Some small-scale business people have expressed fear that various restrictions which the government is imposing to contain the spread of Covid-19 will push them out of business if they are not provided with cushioning mechanisms.
District councils such as Mangochi, Balaka, Machinga, as well as major cities have imposed bans on several trading activities including operation of bars.
Mobile markets have also been suspended while trading hours in most established markets have been slashed.
“They have told us to stop operating beyond 6pm, yet we sell more during those hours when people have knocked off from work. We hear government is bailing out big businesses. They should reach out to us too because we are equally affected,” said Peter Mbewe, a fish vendor at Mangochi Market.
He accused the government of favouring large-scale enterprises at the expense of vendors “who are in large numbers”.
His sentiments were concurred by Mercy Mulomba, a vegetable vendor who claimed her business is struggling because of the restrictions imposed by the government.
Most vendors we talked to argue that the government is neglecting them.
“What will kill us is not the coronavirus but hunger. We hear that there are loans which the government is giving out. But, we know that in most cases, most people who benefit from such facilities are political party supporters,” said another vendor, Cassim Twaya.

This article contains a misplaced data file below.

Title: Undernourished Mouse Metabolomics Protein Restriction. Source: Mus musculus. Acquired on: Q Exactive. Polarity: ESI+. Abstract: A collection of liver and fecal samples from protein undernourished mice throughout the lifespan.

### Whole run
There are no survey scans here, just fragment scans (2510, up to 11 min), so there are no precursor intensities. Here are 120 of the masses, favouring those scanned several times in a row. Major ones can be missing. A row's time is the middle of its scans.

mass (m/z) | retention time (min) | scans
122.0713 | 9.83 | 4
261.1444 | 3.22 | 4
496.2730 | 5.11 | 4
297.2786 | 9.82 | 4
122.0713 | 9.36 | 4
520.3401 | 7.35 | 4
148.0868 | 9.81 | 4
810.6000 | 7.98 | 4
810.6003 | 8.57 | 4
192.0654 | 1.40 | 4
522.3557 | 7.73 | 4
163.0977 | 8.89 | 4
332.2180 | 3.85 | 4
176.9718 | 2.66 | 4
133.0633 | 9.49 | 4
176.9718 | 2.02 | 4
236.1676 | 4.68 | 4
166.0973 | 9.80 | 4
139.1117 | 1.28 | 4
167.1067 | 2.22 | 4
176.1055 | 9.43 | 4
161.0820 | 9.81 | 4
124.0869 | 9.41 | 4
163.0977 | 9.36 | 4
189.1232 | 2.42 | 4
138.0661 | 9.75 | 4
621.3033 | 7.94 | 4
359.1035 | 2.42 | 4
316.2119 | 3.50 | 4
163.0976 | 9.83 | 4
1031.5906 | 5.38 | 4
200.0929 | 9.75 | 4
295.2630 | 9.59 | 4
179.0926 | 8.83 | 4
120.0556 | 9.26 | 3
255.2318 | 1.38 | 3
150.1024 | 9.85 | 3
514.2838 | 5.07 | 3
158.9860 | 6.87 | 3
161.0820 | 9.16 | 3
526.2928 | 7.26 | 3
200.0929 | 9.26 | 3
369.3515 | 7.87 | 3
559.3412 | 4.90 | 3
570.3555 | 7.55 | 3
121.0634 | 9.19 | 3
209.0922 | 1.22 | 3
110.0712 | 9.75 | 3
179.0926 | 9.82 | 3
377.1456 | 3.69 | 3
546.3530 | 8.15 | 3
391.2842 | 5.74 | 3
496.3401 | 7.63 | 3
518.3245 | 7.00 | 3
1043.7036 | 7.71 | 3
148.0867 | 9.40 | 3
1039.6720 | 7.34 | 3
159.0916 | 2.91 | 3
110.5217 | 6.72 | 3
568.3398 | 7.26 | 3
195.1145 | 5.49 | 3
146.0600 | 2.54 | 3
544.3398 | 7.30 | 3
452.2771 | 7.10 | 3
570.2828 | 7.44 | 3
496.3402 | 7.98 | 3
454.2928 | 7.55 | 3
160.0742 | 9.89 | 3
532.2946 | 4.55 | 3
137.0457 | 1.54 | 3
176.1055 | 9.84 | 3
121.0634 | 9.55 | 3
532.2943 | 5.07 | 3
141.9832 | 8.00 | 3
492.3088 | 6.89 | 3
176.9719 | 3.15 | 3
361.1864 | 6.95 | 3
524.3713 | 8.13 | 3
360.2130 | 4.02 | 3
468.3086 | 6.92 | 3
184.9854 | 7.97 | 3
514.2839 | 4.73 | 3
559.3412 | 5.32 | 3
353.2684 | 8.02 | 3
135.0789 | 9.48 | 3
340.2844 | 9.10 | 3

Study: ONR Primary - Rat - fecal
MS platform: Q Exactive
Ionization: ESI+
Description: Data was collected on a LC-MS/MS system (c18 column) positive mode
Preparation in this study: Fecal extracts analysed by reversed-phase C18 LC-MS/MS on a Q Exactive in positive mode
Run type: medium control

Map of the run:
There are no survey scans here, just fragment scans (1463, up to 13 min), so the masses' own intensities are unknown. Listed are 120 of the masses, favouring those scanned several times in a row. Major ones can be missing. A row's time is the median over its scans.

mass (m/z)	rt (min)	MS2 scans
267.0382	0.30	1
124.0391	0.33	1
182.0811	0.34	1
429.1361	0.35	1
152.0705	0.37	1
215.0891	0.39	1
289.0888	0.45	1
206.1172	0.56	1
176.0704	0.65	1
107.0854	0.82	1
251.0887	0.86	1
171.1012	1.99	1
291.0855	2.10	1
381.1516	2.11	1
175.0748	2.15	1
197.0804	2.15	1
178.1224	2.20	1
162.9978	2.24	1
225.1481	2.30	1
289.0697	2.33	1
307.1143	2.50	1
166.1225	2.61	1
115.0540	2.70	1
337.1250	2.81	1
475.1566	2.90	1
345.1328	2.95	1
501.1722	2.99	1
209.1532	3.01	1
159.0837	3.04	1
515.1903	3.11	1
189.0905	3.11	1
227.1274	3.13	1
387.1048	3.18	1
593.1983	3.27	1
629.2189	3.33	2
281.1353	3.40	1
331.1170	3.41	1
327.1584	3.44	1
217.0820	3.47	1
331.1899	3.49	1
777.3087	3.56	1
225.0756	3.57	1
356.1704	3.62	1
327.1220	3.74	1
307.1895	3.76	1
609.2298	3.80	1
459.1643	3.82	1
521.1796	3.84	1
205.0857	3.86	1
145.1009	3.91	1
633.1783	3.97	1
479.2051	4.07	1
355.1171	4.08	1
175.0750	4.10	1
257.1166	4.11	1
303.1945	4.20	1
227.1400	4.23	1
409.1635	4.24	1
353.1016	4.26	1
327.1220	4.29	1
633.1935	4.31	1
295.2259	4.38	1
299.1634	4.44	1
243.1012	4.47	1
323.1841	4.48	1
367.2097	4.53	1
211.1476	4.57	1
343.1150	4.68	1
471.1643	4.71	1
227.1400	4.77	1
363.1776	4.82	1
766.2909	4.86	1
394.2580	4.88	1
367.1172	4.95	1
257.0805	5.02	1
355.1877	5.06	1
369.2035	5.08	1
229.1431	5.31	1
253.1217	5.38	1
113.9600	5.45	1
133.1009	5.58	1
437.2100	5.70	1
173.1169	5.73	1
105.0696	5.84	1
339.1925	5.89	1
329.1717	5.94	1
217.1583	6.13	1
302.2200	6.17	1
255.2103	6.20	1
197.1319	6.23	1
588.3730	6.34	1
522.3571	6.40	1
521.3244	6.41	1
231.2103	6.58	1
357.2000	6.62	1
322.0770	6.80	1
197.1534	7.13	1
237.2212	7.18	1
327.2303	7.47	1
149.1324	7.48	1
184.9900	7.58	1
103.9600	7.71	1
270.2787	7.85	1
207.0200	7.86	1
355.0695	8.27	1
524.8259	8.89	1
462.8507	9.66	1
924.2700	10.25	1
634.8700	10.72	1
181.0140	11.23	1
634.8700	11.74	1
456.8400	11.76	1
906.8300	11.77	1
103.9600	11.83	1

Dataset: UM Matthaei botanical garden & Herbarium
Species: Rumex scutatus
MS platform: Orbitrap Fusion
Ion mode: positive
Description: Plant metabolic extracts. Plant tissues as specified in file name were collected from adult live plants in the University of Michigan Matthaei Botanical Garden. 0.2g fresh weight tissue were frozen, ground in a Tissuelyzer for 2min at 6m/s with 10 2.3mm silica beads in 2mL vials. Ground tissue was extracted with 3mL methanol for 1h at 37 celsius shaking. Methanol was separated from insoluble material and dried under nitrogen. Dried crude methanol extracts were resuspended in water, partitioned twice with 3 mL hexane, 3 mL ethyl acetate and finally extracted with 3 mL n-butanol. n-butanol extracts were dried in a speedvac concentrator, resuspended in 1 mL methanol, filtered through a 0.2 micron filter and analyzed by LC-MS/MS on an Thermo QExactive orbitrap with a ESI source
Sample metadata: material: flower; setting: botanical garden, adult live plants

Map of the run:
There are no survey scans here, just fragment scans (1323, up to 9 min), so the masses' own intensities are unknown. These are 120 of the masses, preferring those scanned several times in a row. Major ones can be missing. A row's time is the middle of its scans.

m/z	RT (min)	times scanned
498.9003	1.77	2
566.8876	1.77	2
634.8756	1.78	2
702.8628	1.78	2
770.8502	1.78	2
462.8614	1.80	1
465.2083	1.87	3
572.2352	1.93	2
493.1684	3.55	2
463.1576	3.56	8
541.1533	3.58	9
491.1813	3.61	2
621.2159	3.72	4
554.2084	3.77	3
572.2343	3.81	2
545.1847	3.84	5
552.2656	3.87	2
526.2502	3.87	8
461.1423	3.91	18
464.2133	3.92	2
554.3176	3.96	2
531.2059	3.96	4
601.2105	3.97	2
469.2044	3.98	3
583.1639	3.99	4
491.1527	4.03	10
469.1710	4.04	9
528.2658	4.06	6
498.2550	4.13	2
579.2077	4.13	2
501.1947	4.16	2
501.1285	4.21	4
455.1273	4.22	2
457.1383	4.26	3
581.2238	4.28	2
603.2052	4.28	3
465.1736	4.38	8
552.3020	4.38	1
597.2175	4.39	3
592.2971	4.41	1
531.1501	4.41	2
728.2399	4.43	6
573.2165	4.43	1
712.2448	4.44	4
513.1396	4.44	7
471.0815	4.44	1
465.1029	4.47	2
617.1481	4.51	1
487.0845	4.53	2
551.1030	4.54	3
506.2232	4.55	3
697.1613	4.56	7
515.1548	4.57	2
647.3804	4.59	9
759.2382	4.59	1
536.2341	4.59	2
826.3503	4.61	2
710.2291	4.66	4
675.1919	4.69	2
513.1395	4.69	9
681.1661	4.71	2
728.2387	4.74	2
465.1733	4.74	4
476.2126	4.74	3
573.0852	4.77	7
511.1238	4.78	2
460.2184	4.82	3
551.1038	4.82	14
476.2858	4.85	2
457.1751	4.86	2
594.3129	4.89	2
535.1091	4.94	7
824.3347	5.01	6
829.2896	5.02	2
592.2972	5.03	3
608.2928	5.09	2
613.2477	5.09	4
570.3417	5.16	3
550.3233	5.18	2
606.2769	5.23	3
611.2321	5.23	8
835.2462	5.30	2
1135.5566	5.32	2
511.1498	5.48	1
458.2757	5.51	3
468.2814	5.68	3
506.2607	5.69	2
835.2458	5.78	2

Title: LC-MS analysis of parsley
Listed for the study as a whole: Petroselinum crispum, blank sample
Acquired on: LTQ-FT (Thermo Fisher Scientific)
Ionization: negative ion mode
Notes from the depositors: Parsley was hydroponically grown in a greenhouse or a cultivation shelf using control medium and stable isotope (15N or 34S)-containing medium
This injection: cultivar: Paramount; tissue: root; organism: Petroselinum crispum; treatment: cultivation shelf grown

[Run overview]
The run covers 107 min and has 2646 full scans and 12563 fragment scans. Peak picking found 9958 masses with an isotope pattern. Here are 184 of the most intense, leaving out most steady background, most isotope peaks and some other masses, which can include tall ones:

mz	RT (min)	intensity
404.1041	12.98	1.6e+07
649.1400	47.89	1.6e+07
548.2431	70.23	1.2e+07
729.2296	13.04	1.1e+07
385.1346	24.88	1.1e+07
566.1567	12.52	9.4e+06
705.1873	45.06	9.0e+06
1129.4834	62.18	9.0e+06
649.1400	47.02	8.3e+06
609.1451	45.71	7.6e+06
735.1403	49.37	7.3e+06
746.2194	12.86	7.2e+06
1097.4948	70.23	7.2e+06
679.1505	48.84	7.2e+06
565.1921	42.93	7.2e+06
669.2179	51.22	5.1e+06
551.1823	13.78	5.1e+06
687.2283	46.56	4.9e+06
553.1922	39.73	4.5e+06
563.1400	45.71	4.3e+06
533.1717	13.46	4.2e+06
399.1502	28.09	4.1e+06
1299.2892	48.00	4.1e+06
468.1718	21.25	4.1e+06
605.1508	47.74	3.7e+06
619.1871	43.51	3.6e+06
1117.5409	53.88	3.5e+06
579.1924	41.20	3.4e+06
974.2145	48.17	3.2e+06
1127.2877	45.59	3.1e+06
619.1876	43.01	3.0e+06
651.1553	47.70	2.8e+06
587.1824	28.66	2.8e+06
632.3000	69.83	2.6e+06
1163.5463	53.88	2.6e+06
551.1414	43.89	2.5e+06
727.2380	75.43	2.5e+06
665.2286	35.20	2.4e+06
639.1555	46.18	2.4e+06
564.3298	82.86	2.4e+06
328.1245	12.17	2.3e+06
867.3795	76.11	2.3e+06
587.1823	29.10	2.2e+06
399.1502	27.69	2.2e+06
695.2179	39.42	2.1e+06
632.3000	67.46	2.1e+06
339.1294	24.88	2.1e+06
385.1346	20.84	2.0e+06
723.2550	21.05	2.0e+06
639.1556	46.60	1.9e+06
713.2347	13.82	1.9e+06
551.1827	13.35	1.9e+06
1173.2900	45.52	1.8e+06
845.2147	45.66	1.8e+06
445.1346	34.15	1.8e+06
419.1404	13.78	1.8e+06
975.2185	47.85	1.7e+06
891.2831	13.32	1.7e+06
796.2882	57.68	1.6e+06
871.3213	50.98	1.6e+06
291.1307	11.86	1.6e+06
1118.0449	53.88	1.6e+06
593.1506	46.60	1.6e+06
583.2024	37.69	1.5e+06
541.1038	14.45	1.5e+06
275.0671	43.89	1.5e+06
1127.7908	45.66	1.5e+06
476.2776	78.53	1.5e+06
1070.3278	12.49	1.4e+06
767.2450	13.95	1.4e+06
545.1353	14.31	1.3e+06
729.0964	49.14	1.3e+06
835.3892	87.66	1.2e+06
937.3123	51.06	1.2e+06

Government spokesperson, Mark Botomani, admitted that the concerns raised by the vendors are valid.
However, Botomani said the government has started implementing some initiatives to ensure that all businesses including those by vendors survive beyond the Covid-19 period.
“Government has already released K12 billion to commercial banks. The idea is that small-scale businesspeople should go to these banks and borrow money to sustain their businesses. The interest rate is at the moment at 13 percent to encourage borrowing during this period,” Botomani said.
He also said President Peter Mutharika directed that Malawi Enterprise Development Fund loans should be increased by K2 billion to allow vendors and other small-scale businesses to borrow money from the fund and sustain their businesses.